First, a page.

After three months I was able to exercise again, but in some ways… it was like starting from scratch.  I liked the recovery programs on the Compex.  I felt like it did a great job on my quads and glutes, with lesser benefits on my calves.  It helped, but wasn’t as noticeable as in my larger muscles.  Once again I started to wonder about the pneumatic compression devices… would they help recovery any more than the Compex did?

I again started looking at the products on the web, but struggled with the high prices.  Instead, I looked at each manufacturer and found that a few used standard medical pumps and they re-branded.  A quick search on Ebay, and I found I could buy nearly and identical compressor for about 1/3 of a new unit.  I purchased new compression sleeves from the manufacturer, and ended up with nearly the same product, but at a substantially reduced cost.

I’ve had a chance to use both EMS and Pneumatic Compression Sleeves for about 6 months… here are my thoughts:

  • Although I don’t have quantifiable data other than my perceptions, I do think they both help with recovery.  I use them primarily after my long bike rides and long runs, or after workouts with really high intensity factors.  In general, they give you a similar feeling to what your body feels like after a massage… sort of relaxed.  I found them particularly beneficial after a 100% effort, like sprint triathlons.
  • I do use both products.  I feel like the pump does a better job on my feet and calves, while the compex does better on my upper legs and glutes (no glute option on the pumps).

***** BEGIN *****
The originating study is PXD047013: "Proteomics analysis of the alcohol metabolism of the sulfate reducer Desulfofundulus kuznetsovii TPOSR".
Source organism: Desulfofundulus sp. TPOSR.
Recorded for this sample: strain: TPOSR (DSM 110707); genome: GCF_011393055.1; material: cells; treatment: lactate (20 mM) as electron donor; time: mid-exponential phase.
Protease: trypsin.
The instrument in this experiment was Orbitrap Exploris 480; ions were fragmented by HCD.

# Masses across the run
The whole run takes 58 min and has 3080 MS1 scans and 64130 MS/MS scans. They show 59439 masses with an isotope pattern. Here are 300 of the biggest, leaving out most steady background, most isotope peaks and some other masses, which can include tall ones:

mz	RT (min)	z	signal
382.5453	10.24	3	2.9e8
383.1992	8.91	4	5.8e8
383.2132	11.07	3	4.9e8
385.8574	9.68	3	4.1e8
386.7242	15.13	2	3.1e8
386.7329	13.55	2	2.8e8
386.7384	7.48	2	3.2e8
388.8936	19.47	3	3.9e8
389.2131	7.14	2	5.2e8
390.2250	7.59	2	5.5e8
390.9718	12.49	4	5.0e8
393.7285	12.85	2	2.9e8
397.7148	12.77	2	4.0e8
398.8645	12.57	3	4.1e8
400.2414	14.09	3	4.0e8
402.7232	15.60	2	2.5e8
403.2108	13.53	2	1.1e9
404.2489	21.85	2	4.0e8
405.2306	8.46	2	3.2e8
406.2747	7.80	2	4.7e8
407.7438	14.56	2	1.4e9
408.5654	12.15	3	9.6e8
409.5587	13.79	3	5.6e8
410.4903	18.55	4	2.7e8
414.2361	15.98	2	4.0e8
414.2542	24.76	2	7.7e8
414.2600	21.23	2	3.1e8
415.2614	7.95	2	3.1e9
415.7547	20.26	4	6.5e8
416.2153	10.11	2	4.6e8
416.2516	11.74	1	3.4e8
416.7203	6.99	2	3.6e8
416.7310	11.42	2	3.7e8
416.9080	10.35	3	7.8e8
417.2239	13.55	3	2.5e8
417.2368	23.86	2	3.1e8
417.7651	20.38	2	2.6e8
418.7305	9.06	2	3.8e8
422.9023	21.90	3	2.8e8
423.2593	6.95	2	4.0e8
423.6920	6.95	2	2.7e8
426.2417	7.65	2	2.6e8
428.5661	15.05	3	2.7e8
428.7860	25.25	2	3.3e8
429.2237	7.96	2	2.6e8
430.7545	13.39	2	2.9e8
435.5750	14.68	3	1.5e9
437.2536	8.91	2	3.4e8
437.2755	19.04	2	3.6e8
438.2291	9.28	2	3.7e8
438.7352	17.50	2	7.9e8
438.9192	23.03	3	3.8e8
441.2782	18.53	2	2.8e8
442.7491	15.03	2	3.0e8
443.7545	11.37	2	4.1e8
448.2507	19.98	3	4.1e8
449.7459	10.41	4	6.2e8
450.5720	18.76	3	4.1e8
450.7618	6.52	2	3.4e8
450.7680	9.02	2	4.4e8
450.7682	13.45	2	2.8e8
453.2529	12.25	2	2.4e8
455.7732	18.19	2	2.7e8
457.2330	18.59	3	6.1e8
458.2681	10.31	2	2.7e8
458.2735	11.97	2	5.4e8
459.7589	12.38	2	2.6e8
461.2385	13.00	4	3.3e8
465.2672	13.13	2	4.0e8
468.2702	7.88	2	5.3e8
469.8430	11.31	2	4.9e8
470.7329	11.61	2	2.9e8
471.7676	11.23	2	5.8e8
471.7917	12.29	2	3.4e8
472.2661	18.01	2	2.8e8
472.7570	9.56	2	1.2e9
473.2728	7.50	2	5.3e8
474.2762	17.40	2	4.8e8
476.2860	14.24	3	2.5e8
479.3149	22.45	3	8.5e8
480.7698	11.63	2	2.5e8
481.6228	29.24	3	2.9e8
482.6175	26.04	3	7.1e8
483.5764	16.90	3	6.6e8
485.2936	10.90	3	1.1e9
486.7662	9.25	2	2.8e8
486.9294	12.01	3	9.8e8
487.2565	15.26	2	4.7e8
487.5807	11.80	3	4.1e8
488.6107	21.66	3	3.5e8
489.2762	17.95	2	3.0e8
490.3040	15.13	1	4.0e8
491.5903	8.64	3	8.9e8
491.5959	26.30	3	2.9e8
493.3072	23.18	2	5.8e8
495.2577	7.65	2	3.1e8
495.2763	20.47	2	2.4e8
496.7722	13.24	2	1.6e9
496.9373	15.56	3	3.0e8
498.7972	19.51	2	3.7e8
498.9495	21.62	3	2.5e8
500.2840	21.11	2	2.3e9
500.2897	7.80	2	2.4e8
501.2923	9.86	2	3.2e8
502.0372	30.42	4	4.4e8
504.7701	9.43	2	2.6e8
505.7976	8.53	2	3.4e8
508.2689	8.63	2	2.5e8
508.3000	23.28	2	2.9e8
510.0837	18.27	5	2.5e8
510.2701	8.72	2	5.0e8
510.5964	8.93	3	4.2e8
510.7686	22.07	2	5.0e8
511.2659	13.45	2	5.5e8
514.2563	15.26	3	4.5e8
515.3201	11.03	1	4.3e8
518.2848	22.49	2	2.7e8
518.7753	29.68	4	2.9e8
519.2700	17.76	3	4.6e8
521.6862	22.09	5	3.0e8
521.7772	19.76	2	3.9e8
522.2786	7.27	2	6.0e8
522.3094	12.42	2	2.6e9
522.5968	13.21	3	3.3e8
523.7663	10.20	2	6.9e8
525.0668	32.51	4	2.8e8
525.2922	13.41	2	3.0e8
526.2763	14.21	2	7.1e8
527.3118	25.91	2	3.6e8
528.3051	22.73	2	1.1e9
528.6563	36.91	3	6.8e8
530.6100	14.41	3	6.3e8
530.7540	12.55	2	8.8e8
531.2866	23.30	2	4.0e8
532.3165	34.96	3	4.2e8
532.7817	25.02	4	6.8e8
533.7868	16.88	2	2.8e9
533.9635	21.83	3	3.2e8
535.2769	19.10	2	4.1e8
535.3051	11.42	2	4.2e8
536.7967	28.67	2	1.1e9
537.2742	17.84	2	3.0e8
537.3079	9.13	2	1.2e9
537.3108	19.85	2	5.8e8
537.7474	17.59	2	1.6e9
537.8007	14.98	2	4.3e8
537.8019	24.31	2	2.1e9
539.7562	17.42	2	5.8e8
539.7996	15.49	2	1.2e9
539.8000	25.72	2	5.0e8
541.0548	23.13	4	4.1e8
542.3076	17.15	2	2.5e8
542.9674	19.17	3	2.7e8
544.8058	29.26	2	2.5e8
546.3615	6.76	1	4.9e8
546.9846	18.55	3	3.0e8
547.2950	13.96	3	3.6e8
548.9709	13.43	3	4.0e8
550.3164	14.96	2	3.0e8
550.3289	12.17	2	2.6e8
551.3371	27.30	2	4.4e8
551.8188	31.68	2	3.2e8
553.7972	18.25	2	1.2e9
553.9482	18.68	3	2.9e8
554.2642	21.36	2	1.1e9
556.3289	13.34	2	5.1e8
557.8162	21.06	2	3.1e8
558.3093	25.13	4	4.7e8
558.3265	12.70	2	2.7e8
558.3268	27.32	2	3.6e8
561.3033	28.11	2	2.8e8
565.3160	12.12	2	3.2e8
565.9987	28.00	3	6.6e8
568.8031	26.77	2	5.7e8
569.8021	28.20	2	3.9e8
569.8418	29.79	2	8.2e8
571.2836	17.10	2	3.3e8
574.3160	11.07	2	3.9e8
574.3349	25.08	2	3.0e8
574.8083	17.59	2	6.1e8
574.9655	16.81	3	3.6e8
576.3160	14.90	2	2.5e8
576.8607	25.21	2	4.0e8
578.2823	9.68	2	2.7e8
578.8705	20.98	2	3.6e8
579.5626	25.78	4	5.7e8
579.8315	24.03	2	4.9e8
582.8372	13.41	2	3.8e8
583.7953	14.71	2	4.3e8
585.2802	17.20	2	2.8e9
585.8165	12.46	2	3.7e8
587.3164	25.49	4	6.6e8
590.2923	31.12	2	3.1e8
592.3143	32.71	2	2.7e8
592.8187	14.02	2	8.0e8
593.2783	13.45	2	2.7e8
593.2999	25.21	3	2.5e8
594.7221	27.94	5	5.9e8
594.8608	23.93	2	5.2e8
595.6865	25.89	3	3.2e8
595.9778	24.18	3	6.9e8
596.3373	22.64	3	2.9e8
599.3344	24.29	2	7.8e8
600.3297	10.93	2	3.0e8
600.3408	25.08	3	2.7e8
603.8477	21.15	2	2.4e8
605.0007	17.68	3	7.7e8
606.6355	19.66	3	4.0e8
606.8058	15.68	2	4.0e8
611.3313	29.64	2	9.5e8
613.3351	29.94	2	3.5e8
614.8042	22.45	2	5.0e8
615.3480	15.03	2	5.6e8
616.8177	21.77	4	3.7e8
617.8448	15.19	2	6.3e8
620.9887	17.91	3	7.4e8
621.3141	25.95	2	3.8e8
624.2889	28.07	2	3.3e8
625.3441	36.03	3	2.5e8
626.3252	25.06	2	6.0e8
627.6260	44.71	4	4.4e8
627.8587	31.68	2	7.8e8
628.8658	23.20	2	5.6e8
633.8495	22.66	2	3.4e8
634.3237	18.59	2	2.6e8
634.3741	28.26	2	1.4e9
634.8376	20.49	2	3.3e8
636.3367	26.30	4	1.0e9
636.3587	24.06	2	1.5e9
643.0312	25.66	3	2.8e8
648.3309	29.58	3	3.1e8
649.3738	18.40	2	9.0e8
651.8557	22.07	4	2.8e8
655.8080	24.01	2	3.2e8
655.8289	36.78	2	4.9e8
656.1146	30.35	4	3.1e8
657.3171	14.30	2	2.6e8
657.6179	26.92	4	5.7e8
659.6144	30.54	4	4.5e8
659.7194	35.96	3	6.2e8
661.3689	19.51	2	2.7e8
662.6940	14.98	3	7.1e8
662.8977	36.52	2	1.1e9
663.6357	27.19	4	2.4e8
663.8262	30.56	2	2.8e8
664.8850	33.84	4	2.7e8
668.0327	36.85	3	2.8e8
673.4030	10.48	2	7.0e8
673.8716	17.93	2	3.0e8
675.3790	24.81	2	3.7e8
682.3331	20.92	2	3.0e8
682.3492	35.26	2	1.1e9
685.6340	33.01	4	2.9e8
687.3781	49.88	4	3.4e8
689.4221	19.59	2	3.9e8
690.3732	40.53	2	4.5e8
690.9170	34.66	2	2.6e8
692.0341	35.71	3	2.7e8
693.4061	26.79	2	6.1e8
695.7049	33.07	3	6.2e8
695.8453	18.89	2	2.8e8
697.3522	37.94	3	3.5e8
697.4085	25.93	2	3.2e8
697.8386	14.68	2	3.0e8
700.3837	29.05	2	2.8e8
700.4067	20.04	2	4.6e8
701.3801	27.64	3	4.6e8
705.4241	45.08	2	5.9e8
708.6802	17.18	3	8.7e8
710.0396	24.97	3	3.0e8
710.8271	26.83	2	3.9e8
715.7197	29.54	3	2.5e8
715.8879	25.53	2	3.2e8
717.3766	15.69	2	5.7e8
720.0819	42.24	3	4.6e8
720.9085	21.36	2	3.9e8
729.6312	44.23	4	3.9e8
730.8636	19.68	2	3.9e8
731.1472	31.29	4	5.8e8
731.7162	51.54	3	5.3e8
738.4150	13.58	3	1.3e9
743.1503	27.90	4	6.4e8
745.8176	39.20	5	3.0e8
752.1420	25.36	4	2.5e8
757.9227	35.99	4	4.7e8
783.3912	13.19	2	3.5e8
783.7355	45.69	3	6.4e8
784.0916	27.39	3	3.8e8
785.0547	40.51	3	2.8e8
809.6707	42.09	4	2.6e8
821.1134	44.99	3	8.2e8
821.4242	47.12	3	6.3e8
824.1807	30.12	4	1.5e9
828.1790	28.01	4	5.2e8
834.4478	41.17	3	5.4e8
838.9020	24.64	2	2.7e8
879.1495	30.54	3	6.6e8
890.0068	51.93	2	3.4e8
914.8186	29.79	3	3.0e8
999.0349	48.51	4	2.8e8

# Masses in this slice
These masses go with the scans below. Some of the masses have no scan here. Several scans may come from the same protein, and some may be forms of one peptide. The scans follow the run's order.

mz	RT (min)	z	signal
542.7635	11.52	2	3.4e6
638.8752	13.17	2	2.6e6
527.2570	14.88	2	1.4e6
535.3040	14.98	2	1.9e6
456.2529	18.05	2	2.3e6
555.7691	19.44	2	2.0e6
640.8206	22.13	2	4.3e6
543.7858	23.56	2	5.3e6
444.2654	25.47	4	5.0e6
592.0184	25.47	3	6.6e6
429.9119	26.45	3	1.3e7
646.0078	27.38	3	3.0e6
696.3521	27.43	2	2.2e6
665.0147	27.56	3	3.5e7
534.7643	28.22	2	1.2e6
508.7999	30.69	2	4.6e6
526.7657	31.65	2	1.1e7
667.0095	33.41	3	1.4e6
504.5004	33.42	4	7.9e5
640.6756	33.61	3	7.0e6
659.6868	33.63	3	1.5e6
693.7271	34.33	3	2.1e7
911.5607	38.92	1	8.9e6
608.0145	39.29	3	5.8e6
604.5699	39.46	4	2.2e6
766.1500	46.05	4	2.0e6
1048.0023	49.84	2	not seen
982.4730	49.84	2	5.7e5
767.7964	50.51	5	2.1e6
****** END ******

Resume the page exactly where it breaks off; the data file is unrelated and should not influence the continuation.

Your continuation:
• If I was going to buy just one product, it would be the Compex.  Besides having recovery programs, it also gives you the option of the strength programs as well, which I used during my accident recovery.  I think it’s an effective tool to put together with a normal strength program as an enhancement, but don’t see it as a replacement to a normal strength program.
  • If I was going to buy the Compex again, would I buy the same model?  Probably not.  I bought the Elite version which was $800+, and would just buy the Performance addition at $500+.  Although I do use some of the additional programs in the Elite that are not in the performance model, they are not that much better to warrant the additional price.  My wife also uses the Compex, although primarily on her back to help alleviate (a little) chronic back pain due to an old injury.
  • I am happy with the price I paid for my pneumatic compression pump, but wouldn’t feel it was worth the full list price of these products (for me).  My wife and daughter also use the recovery pump after their long runs.

Here’s what the Recovery Pump sleeves look like:

Recovery Pump.

Recovery Pump.

Here’s what the Compex looks like:

Using the Compex.

Using the Compex.

Here’s what the Compex looks like in action:

Compex Video

I had visions of using these things while doing other things… but basically you need to be fairly stationary and your legs need to be extended in either case.  I typically use either of these while I’m on the sofa reading, answering email, or watching TV.